"My Little Blue Dress" by Bruno Maddox

The touching memoir of a 100-year-old woman -- forged by a young media commentator at the end of his rope.

Published May 21, 2001 7:00PM (EDT)

There's an elaborate trick going on in the pages of "My Little Blue Dress," and I'm going to tell you exactly what it is. I can't be accused of single-handedly spoiling the game, because the book's publisher has decided to reveal all on the book jacket anyway. I can see why, because I opened this novel without even glancing at the jacket or publicity material, and if it hadn't been for my sacred duty as a reviewer I might not have made it past the first 75 pages, after which it becomes hilariously clear what's going on. What starts out as the life story of a 100-year-old woman turns out to be written by a guy in his 20s named Bruno Maddox, who's given himself the task of forging the memoir in one frantic night.

As the night wears on, Bruno interrupts his ersatz memoir to insert pep-talking notes to himself, such as "fucking only ten hours left so TYPE LIKE THE WIND -- and also obviously like an incredibly old woman recalling her life in the 1930s." The woman turns out to be his decrepit, ailing, elderly next-door neighbor, whose name we never learn, and whom Bruno has been caring for since it became clear that she was practically immobile and unable to communicate.

At first, Bruno invents events to fill out her life. The result is an extravagantly silly, anachronism-filled parody of one of those precious "rural childhood" memoirs, with lots of asides to Reader and ingenious manic plot turns designed to help him avoid revealing his ignorance about historical events. (The woman spends World War II, for example, at a "top-secret" job at a remote military research facility that "insulated me utterly from the war.") It's also suspiciously full of lesbian frolicking, lolling on beds in "bra and panties" and sudden trips to Paris. As Bruno's sleep-deprived brain races ahead, he comes up with an idea that will make the memoir easier to write: "I think the least I can do is make this autobiography into a tribute to Bruno Maddox," whom the "narrator" has concluded is suffering from "Caregiver Syndrome."

The memoir-writing marathon has come at the end of a rough period for Bruno, and piecing together just what has happened to him is half the fun of "My Little Blue Dress." He's clearly struggling with the physical and emotional burden of caring for his neighbor: "I mean he's definitely going through some weird stuff lately, for which I am obviously to blame," he has her write. He's also wrestling with the internal demons brought up by his shallow, frenzied New York media career. (He is a regular on "Thirty UN!der Thirty," which features 30 opinionated, feisty young people from around the country weighing in on the day's issues, all inhabiting tiny boxes crowded onto the screen at once.) Then there's Hayley Iskender, a shockingly down-to-earth, straightforward girl despite her media job, who seems to be terrifyingly immune to the kinds of games that have previously allowed Bruno to shy away from relationships.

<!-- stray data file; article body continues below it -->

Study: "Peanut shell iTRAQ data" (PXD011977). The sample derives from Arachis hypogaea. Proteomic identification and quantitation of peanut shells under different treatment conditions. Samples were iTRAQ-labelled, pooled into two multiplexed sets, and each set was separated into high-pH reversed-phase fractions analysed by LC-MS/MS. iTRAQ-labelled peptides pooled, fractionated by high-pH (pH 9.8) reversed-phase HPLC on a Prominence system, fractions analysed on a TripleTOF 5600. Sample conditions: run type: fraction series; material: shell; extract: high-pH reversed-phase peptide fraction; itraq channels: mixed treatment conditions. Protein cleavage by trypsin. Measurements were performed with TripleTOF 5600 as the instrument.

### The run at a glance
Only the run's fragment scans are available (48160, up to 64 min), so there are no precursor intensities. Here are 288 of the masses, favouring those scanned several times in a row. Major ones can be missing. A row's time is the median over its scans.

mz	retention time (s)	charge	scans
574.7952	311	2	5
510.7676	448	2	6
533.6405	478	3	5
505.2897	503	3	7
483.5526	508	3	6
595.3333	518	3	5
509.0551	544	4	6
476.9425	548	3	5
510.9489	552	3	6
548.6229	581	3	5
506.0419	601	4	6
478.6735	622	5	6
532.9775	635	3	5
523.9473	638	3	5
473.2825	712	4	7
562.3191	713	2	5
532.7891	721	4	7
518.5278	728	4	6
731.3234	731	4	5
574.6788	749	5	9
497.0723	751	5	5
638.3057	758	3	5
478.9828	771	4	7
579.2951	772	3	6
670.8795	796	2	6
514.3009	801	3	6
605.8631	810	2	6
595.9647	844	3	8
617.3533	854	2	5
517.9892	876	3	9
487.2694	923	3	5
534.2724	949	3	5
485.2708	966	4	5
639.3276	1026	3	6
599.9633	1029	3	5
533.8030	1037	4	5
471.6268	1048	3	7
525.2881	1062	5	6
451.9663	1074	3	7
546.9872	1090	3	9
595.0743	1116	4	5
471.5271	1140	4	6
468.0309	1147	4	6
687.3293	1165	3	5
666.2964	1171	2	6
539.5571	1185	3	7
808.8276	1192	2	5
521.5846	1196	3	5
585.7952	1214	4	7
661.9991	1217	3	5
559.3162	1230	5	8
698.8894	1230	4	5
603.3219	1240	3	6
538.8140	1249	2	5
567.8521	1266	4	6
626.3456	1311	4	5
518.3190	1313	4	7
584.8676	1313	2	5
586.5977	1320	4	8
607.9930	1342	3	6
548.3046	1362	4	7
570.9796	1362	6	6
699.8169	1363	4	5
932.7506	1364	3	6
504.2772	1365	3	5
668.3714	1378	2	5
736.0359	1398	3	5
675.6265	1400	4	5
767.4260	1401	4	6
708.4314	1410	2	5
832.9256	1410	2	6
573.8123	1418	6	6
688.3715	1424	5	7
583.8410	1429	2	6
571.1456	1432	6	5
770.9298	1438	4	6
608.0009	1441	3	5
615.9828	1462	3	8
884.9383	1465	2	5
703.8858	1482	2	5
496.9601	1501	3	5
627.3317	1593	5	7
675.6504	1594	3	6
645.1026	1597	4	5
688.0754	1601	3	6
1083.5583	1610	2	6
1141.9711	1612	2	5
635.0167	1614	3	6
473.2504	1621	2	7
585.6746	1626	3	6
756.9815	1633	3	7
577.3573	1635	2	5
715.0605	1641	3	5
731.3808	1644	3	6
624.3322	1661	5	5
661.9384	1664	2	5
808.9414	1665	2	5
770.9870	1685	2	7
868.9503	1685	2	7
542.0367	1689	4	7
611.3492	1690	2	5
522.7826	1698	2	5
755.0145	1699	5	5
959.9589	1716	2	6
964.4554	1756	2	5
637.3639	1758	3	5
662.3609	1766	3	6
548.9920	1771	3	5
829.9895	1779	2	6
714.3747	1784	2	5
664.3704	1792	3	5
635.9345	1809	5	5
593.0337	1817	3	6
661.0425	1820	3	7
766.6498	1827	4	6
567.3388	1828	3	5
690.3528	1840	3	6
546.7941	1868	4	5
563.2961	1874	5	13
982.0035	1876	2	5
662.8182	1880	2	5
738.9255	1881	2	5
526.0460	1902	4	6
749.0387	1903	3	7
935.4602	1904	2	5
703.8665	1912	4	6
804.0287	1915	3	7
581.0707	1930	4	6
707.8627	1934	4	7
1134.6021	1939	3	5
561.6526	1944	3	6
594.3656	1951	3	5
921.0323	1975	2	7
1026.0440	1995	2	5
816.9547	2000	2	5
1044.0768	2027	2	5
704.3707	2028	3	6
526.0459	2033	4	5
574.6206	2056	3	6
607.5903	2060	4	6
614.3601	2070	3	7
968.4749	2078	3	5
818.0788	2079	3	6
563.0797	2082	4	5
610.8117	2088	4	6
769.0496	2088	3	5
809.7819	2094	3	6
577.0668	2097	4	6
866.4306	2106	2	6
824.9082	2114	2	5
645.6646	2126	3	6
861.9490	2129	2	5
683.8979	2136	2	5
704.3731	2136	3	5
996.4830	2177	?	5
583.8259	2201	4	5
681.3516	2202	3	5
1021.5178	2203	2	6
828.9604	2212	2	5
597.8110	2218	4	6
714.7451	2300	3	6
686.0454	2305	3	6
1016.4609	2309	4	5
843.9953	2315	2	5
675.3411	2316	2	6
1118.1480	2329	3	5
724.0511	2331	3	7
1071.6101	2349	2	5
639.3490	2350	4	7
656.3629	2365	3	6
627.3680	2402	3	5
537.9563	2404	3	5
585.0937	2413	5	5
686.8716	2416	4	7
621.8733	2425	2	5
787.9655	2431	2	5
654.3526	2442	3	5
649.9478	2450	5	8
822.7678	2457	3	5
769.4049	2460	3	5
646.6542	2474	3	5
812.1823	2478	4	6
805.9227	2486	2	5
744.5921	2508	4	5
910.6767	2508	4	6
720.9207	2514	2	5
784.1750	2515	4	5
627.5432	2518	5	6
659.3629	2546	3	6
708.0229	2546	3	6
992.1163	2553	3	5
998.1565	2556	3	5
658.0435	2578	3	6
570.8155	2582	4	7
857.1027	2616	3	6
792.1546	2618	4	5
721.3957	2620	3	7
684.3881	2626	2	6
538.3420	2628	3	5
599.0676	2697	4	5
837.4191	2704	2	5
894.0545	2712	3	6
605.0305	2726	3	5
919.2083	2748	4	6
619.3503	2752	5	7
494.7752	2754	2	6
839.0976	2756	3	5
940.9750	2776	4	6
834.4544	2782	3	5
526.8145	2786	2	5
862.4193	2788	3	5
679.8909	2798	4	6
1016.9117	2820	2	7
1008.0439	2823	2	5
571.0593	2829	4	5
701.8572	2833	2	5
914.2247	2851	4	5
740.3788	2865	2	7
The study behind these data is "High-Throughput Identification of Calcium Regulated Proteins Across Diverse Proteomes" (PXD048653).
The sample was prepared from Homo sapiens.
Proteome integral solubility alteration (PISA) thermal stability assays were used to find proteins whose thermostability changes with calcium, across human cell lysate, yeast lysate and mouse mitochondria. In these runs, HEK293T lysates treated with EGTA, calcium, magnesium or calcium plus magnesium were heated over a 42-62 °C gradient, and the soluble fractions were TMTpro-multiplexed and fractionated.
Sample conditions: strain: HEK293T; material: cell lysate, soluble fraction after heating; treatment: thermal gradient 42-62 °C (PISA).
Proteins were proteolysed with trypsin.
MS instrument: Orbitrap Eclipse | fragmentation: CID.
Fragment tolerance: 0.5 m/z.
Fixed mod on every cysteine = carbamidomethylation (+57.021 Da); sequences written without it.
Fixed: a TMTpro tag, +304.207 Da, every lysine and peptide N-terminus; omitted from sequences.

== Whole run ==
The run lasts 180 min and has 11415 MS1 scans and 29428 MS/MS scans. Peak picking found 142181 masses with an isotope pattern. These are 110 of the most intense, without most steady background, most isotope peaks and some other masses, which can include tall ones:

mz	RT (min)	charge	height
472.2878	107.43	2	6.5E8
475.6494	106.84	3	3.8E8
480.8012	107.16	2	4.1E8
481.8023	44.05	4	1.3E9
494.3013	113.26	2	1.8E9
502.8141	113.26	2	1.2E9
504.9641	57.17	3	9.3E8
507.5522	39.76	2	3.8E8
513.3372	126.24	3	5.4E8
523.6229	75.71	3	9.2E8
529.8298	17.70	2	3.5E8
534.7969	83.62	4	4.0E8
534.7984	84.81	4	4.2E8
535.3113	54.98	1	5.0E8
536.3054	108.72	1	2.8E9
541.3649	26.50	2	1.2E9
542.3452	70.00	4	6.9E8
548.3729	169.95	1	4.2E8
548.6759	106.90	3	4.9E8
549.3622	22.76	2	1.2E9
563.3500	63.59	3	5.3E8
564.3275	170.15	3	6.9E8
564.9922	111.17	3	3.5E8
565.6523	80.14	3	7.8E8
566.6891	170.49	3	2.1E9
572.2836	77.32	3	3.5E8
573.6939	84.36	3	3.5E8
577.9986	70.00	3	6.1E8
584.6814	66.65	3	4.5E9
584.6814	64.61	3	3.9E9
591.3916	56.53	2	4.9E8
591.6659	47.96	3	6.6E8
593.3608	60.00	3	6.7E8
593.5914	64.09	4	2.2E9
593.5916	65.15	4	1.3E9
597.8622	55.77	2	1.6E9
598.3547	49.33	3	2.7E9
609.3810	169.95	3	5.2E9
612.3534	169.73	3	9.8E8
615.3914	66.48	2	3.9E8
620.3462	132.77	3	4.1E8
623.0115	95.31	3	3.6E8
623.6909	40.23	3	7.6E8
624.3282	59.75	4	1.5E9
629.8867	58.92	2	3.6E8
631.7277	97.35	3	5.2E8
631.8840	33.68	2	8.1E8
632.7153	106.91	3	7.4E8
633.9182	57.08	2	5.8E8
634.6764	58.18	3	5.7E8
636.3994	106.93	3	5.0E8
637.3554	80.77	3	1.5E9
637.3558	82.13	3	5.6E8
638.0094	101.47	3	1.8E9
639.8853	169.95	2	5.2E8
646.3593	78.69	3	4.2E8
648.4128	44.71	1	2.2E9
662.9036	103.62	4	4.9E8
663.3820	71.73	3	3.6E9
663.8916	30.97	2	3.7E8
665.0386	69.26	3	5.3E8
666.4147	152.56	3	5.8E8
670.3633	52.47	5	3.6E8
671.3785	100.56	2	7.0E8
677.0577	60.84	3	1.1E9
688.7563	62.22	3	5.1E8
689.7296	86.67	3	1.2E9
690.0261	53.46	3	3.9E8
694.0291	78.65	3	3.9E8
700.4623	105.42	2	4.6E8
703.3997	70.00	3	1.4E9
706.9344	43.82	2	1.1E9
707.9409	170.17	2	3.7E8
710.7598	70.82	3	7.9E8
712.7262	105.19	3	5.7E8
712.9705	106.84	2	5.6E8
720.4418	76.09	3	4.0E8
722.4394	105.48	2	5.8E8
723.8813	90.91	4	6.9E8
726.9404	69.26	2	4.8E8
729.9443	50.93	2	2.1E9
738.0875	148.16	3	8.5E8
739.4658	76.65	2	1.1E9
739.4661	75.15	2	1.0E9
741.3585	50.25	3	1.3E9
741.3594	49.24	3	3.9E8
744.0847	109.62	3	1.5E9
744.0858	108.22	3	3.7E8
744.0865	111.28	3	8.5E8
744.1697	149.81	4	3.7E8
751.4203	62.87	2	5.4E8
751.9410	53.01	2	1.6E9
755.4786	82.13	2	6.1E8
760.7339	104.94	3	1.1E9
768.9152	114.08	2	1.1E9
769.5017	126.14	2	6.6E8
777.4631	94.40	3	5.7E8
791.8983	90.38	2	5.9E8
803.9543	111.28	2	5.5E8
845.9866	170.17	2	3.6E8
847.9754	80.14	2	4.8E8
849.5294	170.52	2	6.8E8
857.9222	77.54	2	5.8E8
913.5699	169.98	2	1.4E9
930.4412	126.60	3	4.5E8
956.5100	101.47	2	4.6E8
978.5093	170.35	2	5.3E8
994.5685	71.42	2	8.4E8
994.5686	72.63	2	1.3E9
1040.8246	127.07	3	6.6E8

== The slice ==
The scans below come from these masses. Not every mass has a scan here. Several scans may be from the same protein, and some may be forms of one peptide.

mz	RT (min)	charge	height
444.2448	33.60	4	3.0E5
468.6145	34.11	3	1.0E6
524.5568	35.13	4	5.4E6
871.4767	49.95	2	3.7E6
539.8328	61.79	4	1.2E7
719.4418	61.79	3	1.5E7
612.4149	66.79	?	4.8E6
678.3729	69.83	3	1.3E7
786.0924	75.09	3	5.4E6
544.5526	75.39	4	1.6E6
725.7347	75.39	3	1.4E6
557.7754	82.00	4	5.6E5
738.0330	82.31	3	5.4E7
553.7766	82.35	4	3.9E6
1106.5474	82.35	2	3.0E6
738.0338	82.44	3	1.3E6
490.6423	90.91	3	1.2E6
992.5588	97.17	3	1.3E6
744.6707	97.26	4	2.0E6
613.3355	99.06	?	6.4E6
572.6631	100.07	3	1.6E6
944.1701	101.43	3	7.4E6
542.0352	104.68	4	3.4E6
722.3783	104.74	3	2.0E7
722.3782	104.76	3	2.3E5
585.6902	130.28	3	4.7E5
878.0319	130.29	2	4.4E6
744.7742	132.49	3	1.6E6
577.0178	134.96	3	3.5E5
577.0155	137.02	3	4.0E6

"My Little Blue Dress" is one of those "don't try this at home" literary experiments that could easily have turned into an unreadable, pretentious disaster. But Maddox, a one-time editor of Spy magazine, pulls it off with a kind of fearless pizzazz. His satire of the media world's social scene, refracted through the supposed consciousness of a 100-year-old woman, is priceless. "All his friends were sort of prominent media people," as Bruno describes one evening tagging along with his sole remaining pal. "There was some eighteen-year-old guy who just made a film about cripples. A guy who writes a column for Rogue magazine. Some actress. And that guy Gordon Gundersson ... a book author who has his own television commercial." Of course, this information is delivered to us in the form of the narrator's report of a conversation with Bruno, and somehow the idea of dishing the vicissitudes of social intercourse in trendy Manhattan bars with a semicomatose elderly woman is amusing, not offensive.

Strange to say, there's an emotional honesty in this book that no doubt wouldn't have been possible if Maddox had plunged head first into the serious issues that form its backdrop -- caring for elderly people, or finding meaningful relationships in a back-biting, fame-chasing world. When you finally do figure out the entire story behind Bruno's decision to forge the memoir (well, almost the entire thing -- there are some intriguing holes), you can't help being moved, and even a little sad that it may not work in the way Bruno hopes.

Our next pick: In Ethan Canin's latest, a wealthy, aging entrepreneur tries to correct a lifetime's mistakes

By Maria Russo

Maria Russo has been a writer and editor at The Los Angeles Times, The New York Observer and Salon, and is a regular contributor to the New York Times Book Review.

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